Republic of the Philippines
G.R. No. 96681, 1991 Dec 2
HON. ISIDRO CARIÑO, in his capacity as Secretary of the Department of Education, Culture & Sports, DR. ERLINDA LOLARGA, in her capacity as Superintendent of City Schools of Manila, petitioners,
THE COMMISSION ON HUMAN RIGHTS, GRACIANO BUDOY, JULIETA BABARAN, ELSA IBABAO, HELEN LUPO, AMPARO GONZALES, LUZ DEL CASTILLO, ELSA REYES and APOLINARIO ESBER, respondents.,
D E C I S I O N
The issue raised in the special civil action of certiorari and prohibition at bar, instituted by the Solicitor General, may be formulated as follows: where the relief sought from the Commission on Human Rights by a party in a case consists of the review and reversal or modification of a decision or order issued by a court of justice or government agency or official exercising quasi-judicial functions, may the Commission take cognizance of the case and grant that relief? Stated otherwise, where a particular subject-matter is placed by law within the jurisdiction of a court or other government agency or official for purposes of trial and adjudgment, may the Commission on Human Rights take cognizance of the same subject-matter for the same purposes of hearing and adjudication?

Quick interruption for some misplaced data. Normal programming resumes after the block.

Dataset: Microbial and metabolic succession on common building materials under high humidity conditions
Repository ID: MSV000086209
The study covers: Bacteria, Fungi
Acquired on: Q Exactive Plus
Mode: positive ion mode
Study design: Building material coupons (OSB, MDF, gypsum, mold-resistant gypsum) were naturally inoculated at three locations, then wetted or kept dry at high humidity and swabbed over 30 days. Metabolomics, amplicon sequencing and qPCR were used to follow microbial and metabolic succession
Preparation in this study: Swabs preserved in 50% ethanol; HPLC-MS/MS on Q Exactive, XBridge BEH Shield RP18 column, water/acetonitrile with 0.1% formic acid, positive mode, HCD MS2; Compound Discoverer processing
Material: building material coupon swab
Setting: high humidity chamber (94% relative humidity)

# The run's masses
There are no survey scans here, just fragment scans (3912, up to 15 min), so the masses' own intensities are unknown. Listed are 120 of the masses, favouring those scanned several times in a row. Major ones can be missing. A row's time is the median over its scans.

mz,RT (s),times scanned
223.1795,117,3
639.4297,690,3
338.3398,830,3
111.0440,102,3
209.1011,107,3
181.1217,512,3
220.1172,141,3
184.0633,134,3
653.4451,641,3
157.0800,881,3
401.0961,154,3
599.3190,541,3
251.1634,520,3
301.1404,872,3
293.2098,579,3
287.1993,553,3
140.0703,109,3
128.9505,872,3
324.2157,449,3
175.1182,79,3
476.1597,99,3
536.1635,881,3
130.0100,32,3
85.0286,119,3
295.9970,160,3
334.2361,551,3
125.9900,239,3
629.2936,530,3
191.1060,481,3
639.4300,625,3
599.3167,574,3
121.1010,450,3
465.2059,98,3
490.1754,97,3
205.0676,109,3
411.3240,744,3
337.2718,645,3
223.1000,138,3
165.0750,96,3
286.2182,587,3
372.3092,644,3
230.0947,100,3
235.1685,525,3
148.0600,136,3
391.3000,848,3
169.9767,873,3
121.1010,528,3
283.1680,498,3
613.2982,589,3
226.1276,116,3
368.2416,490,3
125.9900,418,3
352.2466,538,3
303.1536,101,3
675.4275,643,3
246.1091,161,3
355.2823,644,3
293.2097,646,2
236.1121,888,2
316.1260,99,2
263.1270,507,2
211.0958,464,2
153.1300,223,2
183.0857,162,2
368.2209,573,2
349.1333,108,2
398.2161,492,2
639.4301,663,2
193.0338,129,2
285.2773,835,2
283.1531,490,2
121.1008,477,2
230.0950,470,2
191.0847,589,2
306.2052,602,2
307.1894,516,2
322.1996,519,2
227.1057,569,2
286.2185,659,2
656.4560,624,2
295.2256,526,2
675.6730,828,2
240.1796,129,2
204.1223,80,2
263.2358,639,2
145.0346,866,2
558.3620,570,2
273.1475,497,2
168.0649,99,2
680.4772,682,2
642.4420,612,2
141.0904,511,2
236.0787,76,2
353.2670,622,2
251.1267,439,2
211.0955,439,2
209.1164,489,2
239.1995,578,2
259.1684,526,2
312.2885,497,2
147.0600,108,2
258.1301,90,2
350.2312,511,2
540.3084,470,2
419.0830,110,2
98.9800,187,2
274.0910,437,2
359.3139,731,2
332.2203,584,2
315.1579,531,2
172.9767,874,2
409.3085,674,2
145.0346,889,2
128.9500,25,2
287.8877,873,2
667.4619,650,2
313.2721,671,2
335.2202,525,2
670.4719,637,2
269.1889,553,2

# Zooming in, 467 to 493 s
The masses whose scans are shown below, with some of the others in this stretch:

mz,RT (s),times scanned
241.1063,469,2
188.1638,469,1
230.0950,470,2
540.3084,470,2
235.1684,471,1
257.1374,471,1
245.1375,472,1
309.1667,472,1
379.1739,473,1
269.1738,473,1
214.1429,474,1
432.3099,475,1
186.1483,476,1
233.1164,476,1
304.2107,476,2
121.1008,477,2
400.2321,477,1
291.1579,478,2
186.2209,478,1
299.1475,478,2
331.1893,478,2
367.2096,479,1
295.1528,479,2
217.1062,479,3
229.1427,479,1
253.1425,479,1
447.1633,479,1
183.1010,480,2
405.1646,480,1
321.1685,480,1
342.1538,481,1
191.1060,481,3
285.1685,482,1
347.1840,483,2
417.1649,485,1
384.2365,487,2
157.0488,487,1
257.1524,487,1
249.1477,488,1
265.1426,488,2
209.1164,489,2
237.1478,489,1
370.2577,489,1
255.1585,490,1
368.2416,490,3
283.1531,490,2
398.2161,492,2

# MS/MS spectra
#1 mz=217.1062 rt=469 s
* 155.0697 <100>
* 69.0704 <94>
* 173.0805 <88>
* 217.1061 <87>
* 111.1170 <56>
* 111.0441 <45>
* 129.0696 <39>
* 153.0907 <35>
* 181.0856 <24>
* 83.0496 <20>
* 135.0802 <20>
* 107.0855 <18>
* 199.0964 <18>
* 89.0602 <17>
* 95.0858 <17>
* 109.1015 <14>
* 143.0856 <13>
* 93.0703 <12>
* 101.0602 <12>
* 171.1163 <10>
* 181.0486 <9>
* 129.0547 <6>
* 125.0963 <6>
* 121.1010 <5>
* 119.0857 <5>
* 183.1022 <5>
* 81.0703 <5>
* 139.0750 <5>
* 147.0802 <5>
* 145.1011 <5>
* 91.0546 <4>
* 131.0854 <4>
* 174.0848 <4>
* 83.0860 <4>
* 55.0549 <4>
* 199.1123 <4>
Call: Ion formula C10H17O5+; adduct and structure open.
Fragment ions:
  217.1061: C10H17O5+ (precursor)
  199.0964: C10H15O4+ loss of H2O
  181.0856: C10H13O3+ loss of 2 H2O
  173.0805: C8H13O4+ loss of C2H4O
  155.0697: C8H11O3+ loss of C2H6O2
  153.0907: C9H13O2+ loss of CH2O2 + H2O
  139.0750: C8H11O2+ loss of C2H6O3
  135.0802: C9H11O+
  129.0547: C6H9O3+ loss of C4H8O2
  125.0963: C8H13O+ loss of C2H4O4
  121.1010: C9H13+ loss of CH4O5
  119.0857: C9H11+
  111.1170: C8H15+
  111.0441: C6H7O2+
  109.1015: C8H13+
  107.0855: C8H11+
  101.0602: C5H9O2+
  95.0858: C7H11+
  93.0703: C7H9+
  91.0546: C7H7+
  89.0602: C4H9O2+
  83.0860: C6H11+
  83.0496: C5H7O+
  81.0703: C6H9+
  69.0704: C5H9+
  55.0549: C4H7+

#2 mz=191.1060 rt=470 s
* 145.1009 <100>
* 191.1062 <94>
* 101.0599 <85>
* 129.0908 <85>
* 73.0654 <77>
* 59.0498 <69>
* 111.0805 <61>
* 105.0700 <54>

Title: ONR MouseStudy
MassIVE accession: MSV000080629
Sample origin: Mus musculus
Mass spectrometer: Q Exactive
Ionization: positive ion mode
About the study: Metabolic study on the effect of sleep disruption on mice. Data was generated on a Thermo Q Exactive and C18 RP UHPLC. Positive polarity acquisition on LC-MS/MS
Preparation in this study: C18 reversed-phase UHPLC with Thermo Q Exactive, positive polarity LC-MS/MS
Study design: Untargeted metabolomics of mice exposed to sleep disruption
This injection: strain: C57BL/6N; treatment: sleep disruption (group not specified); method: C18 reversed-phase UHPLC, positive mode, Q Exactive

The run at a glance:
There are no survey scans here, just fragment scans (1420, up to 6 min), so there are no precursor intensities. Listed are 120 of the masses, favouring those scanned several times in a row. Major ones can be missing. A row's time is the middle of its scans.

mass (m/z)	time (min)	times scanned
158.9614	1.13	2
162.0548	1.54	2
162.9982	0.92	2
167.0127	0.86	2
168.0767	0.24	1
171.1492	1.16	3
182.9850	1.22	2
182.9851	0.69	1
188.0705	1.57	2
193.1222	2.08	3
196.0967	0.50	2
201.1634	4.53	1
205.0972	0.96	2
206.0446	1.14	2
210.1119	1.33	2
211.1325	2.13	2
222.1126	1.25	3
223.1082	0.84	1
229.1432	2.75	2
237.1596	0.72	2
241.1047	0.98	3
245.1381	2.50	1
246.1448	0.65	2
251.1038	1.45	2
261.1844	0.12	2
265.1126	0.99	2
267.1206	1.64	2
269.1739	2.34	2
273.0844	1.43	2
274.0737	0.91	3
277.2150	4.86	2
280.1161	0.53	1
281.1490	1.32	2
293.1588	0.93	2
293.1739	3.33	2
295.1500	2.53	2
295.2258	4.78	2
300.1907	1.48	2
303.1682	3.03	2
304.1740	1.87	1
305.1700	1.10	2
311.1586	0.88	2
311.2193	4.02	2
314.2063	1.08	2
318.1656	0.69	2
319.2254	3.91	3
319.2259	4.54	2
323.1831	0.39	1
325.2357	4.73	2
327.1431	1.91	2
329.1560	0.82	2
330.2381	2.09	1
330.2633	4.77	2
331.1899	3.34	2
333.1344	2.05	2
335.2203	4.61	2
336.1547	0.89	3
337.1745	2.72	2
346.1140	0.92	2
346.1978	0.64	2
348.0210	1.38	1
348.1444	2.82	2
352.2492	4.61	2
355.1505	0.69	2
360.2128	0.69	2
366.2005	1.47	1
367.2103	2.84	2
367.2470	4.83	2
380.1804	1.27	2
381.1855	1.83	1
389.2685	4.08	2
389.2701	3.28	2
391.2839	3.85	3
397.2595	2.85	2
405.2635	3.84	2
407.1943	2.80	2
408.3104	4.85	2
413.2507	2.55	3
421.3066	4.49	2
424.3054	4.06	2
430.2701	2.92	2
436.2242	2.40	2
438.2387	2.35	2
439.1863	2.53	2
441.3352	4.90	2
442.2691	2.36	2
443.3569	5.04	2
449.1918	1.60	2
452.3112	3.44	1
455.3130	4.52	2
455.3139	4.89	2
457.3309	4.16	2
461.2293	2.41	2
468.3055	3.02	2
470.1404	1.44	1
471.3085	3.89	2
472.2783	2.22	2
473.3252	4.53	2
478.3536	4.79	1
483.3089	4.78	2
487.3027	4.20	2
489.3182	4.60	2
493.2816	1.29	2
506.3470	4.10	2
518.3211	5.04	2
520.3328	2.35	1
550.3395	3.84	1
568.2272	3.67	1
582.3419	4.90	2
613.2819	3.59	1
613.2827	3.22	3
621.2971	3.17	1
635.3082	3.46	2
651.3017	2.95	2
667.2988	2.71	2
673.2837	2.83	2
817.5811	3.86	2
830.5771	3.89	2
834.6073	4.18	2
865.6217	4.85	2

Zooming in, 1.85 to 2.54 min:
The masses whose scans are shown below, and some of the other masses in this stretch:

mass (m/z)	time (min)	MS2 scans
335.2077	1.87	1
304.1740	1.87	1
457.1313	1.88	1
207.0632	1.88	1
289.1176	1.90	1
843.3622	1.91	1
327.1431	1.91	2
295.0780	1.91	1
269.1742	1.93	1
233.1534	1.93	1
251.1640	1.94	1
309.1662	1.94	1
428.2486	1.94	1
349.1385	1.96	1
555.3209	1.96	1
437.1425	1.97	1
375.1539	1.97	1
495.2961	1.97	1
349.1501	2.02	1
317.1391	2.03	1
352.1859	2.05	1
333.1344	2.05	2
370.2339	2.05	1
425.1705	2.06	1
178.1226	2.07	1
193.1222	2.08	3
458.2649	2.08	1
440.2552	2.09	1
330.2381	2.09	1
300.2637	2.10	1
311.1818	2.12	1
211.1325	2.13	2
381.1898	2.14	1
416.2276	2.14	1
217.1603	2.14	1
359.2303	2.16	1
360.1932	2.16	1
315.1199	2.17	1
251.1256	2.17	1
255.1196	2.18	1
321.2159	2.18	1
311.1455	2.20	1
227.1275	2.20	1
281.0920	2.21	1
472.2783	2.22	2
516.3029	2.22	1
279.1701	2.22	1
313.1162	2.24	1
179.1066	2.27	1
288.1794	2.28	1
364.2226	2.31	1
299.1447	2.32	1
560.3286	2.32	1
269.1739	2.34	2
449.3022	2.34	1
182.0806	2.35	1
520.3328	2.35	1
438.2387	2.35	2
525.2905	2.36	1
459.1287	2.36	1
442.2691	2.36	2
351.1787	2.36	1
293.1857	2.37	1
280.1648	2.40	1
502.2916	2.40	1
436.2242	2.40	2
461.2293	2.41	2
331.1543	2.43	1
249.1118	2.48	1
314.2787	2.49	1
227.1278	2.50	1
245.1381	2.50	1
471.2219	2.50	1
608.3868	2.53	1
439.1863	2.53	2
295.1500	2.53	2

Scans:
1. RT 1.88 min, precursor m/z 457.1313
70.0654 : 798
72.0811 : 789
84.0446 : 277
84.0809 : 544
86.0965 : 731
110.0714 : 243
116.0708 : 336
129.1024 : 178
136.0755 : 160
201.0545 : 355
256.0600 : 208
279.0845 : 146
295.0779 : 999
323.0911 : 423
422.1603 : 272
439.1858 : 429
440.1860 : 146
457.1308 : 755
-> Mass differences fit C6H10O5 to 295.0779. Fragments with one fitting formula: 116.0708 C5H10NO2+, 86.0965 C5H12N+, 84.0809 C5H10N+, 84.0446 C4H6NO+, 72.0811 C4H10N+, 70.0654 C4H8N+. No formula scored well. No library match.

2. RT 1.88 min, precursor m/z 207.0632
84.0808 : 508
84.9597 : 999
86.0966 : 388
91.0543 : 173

The facts narrated in the petition are not denied by the respondents and are hence taken as substantially correct for purposes of ruling on the legal questions posed in the present action. These facts, 1 together with others involved in related cases recently resolved by this Court, 2 or otherwise undisputed on the record, are hereunder set forth.
1. On September 17, 1990, a Monday and a class day, some 800 public school teachers, among them members of the Manila Public School Teachers Association (MPSTA) and Alliance of Concerned Teachers (ACT) undertook what they described as “mass concerted actions” to “dramatize and highlight” their plight resulting from the alleged failure of the public authorities to act upon grievances that had time and again been brought to the latter’s attention. According to them they had decided to undertake said “mass concerted actions” after the protest rally staged at the DECS premises on September 14, 1990 without disrupting classes as a last call for the government to negotiate the granting of demands had elicited no response from the Secretary of Education. The “mass actions” consisted in staying away from their classes, converging at the Liwasang Bonifacio, gathering in peaceable assemblies, etc. Through their representatives, the teachers participating in the mass actions were served with an order of the Secretary of Education to return to work in 24 hours or face dismissal, and a memorandum directing the DECS officials concerned to initiate dismissal proceedings against those who did not comply and to hire their replacements. Those directives notwithstanding, the mass actions continued into the week, with more teachers joining in the days that followed. 3